Bellows and Brass is a trio of three respected and accomplished soloists.

Each have been invited to perform as concerto soloists with orchestras such as the Orchestra of St. Luke’s, the Boston Modern Orchestra Project, the Oregon Bach Festival Orchestra and the Toronto Symphony Orchestra.

When they get together as a trio, however, they like to have fun.

Yes, they will be chatting with the Whitehorse Concerts audience on Saturday, Feb. 7; but it will go much further than that. Much, much further.

In the second half of their performance … they become puppets.

“Puppets go on the ends of our instruments and the sound that comes from the instruments is their voice,” explains Guy Few, the trumpet and piano player of Bellows and Brass.

“And our bodies are the bodies of the characters.”

The operatic play is called The Perfect Cake, and Few says he hopes the audience will hiss at the bad guy and moan with sorrow when the heroine is in trouble.

“This is something I can’t imagine any other brass or chamber group being willing to give a try,” says Few … proudly.

“You need to be able to act and, in my case, willing to play two trumpets with only a beat or two between.

“It’s very exciting.

“It’s like Cirque du Soleil with brass instruments.

“I also play piano and trumpet at the same time in the overture of the opera.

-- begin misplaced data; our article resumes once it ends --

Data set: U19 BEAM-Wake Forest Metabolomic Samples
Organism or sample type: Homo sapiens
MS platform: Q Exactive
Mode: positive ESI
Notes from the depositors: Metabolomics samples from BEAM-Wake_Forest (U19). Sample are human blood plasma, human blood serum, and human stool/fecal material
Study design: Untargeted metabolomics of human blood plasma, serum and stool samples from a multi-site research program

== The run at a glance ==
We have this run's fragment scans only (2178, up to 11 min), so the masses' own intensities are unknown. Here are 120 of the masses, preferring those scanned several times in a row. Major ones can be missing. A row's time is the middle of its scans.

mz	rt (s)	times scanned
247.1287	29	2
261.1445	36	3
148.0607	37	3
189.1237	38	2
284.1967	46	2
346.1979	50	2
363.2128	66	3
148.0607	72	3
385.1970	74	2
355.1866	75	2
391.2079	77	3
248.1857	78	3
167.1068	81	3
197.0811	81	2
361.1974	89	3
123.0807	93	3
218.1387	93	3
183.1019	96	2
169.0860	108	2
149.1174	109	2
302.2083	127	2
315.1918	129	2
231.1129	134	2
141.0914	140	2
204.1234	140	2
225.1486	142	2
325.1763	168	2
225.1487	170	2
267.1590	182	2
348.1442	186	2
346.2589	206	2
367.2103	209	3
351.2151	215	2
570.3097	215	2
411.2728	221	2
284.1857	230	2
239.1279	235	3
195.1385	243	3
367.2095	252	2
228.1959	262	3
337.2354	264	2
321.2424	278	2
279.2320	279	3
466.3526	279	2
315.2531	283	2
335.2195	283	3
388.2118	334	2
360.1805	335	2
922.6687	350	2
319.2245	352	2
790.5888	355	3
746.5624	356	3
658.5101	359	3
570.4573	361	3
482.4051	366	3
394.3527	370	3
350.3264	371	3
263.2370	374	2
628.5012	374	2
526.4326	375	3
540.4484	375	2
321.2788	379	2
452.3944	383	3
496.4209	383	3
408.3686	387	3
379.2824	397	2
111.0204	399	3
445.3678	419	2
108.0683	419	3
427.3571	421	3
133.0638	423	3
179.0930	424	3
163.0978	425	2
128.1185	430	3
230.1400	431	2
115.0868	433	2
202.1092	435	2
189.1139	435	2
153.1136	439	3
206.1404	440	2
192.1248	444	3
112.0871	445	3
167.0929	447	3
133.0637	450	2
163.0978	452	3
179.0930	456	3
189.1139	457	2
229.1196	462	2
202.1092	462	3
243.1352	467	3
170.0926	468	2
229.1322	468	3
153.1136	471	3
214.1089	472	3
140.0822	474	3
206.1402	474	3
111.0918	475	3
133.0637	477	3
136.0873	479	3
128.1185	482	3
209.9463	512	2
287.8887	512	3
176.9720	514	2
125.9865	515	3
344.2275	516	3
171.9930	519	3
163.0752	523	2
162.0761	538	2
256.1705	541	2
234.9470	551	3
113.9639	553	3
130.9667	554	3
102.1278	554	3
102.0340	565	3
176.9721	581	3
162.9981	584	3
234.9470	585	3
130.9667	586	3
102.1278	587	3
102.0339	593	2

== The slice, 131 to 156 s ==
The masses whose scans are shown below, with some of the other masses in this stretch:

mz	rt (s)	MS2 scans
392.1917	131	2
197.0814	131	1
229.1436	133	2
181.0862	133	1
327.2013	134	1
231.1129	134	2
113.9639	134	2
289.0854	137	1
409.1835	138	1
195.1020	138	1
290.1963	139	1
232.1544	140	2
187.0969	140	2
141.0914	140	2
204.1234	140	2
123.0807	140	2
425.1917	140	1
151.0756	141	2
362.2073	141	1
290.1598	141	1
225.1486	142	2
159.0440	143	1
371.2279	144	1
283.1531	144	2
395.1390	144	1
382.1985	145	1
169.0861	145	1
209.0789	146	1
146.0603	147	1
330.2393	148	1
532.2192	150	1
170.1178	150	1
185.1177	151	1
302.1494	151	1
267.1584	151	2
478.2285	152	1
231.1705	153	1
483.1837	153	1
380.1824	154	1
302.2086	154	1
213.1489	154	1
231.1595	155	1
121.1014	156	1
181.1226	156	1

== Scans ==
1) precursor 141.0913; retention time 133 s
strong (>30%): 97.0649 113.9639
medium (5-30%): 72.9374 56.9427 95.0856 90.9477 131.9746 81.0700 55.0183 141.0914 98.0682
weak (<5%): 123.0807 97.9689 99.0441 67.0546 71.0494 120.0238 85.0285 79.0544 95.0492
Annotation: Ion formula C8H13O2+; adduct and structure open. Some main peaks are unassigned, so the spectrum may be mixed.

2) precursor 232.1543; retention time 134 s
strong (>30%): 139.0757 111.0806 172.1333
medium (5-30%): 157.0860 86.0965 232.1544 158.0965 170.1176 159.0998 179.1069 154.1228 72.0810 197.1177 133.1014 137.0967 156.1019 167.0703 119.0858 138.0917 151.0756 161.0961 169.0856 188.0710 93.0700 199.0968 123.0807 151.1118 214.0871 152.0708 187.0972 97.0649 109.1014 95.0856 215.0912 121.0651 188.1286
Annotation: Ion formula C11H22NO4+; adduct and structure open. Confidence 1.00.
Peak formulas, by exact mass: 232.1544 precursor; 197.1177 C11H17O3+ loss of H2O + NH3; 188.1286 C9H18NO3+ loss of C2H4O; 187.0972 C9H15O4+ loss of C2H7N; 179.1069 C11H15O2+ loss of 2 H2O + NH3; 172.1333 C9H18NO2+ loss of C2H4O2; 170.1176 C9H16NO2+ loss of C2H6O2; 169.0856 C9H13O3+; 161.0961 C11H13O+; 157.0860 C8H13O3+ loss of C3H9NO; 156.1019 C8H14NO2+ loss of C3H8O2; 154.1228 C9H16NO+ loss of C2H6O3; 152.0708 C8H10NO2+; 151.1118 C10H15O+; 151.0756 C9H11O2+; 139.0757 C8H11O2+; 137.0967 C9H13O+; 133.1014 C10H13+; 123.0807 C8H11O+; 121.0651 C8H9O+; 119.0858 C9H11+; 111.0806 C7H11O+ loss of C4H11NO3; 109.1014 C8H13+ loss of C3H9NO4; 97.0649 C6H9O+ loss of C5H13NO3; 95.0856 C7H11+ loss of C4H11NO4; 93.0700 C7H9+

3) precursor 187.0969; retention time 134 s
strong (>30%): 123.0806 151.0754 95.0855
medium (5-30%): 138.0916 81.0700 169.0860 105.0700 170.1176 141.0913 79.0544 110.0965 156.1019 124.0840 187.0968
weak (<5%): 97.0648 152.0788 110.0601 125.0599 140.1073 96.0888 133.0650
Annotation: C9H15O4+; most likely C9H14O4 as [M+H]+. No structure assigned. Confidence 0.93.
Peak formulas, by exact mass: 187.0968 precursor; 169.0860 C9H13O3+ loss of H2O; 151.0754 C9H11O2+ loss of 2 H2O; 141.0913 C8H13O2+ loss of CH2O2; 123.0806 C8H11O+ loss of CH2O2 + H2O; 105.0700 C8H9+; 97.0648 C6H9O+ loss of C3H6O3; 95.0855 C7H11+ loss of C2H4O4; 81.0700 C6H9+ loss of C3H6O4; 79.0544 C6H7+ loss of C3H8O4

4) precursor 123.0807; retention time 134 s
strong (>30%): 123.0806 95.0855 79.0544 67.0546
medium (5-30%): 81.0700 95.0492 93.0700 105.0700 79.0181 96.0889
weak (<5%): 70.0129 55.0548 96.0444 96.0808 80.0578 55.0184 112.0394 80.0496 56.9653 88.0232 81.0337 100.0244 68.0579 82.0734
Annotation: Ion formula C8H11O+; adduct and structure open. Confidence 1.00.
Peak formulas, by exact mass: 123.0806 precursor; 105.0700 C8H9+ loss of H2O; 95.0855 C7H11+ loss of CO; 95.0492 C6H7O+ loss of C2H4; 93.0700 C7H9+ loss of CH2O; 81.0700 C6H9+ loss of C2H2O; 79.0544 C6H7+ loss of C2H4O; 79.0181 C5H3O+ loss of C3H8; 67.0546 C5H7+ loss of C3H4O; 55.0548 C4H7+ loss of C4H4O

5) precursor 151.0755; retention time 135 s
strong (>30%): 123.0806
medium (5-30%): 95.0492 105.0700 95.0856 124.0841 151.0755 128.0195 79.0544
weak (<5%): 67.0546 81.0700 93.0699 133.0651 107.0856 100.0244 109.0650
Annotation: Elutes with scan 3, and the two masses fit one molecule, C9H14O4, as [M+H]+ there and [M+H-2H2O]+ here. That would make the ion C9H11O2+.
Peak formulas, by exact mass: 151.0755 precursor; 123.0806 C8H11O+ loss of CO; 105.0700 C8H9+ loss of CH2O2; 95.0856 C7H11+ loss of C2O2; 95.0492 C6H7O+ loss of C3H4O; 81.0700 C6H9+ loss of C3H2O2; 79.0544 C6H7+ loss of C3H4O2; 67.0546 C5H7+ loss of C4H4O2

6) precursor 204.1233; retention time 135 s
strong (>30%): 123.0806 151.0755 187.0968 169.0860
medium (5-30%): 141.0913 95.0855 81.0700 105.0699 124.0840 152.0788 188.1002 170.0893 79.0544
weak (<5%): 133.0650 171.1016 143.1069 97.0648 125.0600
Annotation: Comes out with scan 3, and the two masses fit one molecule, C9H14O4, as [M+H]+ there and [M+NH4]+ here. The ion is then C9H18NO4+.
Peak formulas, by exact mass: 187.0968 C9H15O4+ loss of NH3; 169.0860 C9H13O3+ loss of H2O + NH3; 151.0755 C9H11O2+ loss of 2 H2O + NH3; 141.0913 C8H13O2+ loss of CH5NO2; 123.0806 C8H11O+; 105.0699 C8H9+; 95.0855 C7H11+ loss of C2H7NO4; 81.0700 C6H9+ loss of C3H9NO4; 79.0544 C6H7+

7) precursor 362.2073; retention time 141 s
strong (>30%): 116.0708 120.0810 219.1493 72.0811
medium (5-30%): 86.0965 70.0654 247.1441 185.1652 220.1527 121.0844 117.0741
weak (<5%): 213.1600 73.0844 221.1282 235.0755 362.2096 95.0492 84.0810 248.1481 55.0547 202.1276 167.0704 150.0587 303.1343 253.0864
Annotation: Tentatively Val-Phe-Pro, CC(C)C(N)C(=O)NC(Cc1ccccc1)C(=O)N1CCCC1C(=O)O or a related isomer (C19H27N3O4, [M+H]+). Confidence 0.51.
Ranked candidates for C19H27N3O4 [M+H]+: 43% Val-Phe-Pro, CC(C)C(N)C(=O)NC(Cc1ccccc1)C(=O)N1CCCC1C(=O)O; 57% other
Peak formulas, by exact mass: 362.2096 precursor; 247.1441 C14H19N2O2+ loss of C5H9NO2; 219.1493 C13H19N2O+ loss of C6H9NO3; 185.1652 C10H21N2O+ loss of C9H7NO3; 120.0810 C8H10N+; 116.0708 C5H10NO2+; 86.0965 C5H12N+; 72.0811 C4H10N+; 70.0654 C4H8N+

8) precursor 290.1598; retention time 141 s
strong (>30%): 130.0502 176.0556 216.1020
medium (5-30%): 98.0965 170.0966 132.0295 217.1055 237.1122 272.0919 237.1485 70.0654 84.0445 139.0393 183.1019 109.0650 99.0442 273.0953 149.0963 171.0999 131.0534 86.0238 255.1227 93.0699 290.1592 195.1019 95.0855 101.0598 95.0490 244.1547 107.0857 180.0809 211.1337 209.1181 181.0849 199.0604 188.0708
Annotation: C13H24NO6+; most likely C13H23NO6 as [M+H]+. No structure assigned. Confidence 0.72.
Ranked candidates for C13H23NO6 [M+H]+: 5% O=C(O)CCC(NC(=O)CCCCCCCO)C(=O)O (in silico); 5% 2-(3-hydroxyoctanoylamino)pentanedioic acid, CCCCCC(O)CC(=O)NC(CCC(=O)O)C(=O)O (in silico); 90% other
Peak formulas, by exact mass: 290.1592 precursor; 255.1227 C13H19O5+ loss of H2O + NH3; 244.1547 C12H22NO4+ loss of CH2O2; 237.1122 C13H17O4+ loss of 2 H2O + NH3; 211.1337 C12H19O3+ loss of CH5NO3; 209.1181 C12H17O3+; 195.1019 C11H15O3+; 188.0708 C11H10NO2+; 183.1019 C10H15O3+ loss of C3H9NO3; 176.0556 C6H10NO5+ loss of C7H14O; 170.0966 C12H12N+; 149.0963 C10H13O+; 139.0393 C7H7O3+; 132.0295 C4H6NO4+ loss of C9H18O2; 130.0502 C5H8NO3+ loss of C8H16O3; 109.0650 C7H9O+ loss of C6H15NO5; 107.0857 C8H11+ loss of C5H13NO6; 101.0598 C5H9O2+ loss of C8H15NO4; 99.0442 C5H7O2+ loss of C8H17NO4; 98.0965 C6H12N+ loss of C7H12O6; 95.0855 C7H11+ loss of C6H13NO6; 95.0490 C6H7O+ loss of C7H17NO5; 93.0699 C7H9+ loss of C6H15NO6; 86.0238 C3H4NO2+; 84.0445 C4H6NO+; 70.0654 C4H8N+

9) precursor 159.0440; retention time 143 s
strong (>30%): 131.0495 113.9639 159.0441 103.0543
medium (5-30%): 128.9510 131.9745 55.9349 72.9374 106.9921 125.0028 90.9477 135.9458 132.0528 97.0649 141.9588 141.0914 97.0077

“It is one of my gimmicks,” he says. “I play with my left hand on piano and right hand on the trumpet and then throw it onto my lap when I need both hands on the piano.”

See? They like to have fun.

The first half of the performance is Bach, Mozart and Couperin, just what you would expect from a trumpet and piano player, Eric Vaillancourt’s trombone and … an accordion?

“At first, you think, Wow, this is kind of weird, but when you think of music in its historical perspective, it really works,” says Few of the accordion.

Joseph Petric, who puts the “Bellows” in Bellows and Brass, helps the trio re-create the idea that period music was played with a portative organ (one that can be carried).

“We want to re-create what the original sound was, but with our own twist,” says Few.

“We probably are trying to get an idea across that matches what the composer wants, but not exactly what the composer wants,” he says, explaining that composers know they cannot always dictate which instruments will be used.

Bellows and Brass is performing at the Yukon Arts Centre Saturday, Feb. 7, at 8 p.m., as part of the Whitehorse Concerts Classically Yours Series.

Tickets are available at the Yukon Arts Centre Box Office and Arts Underground.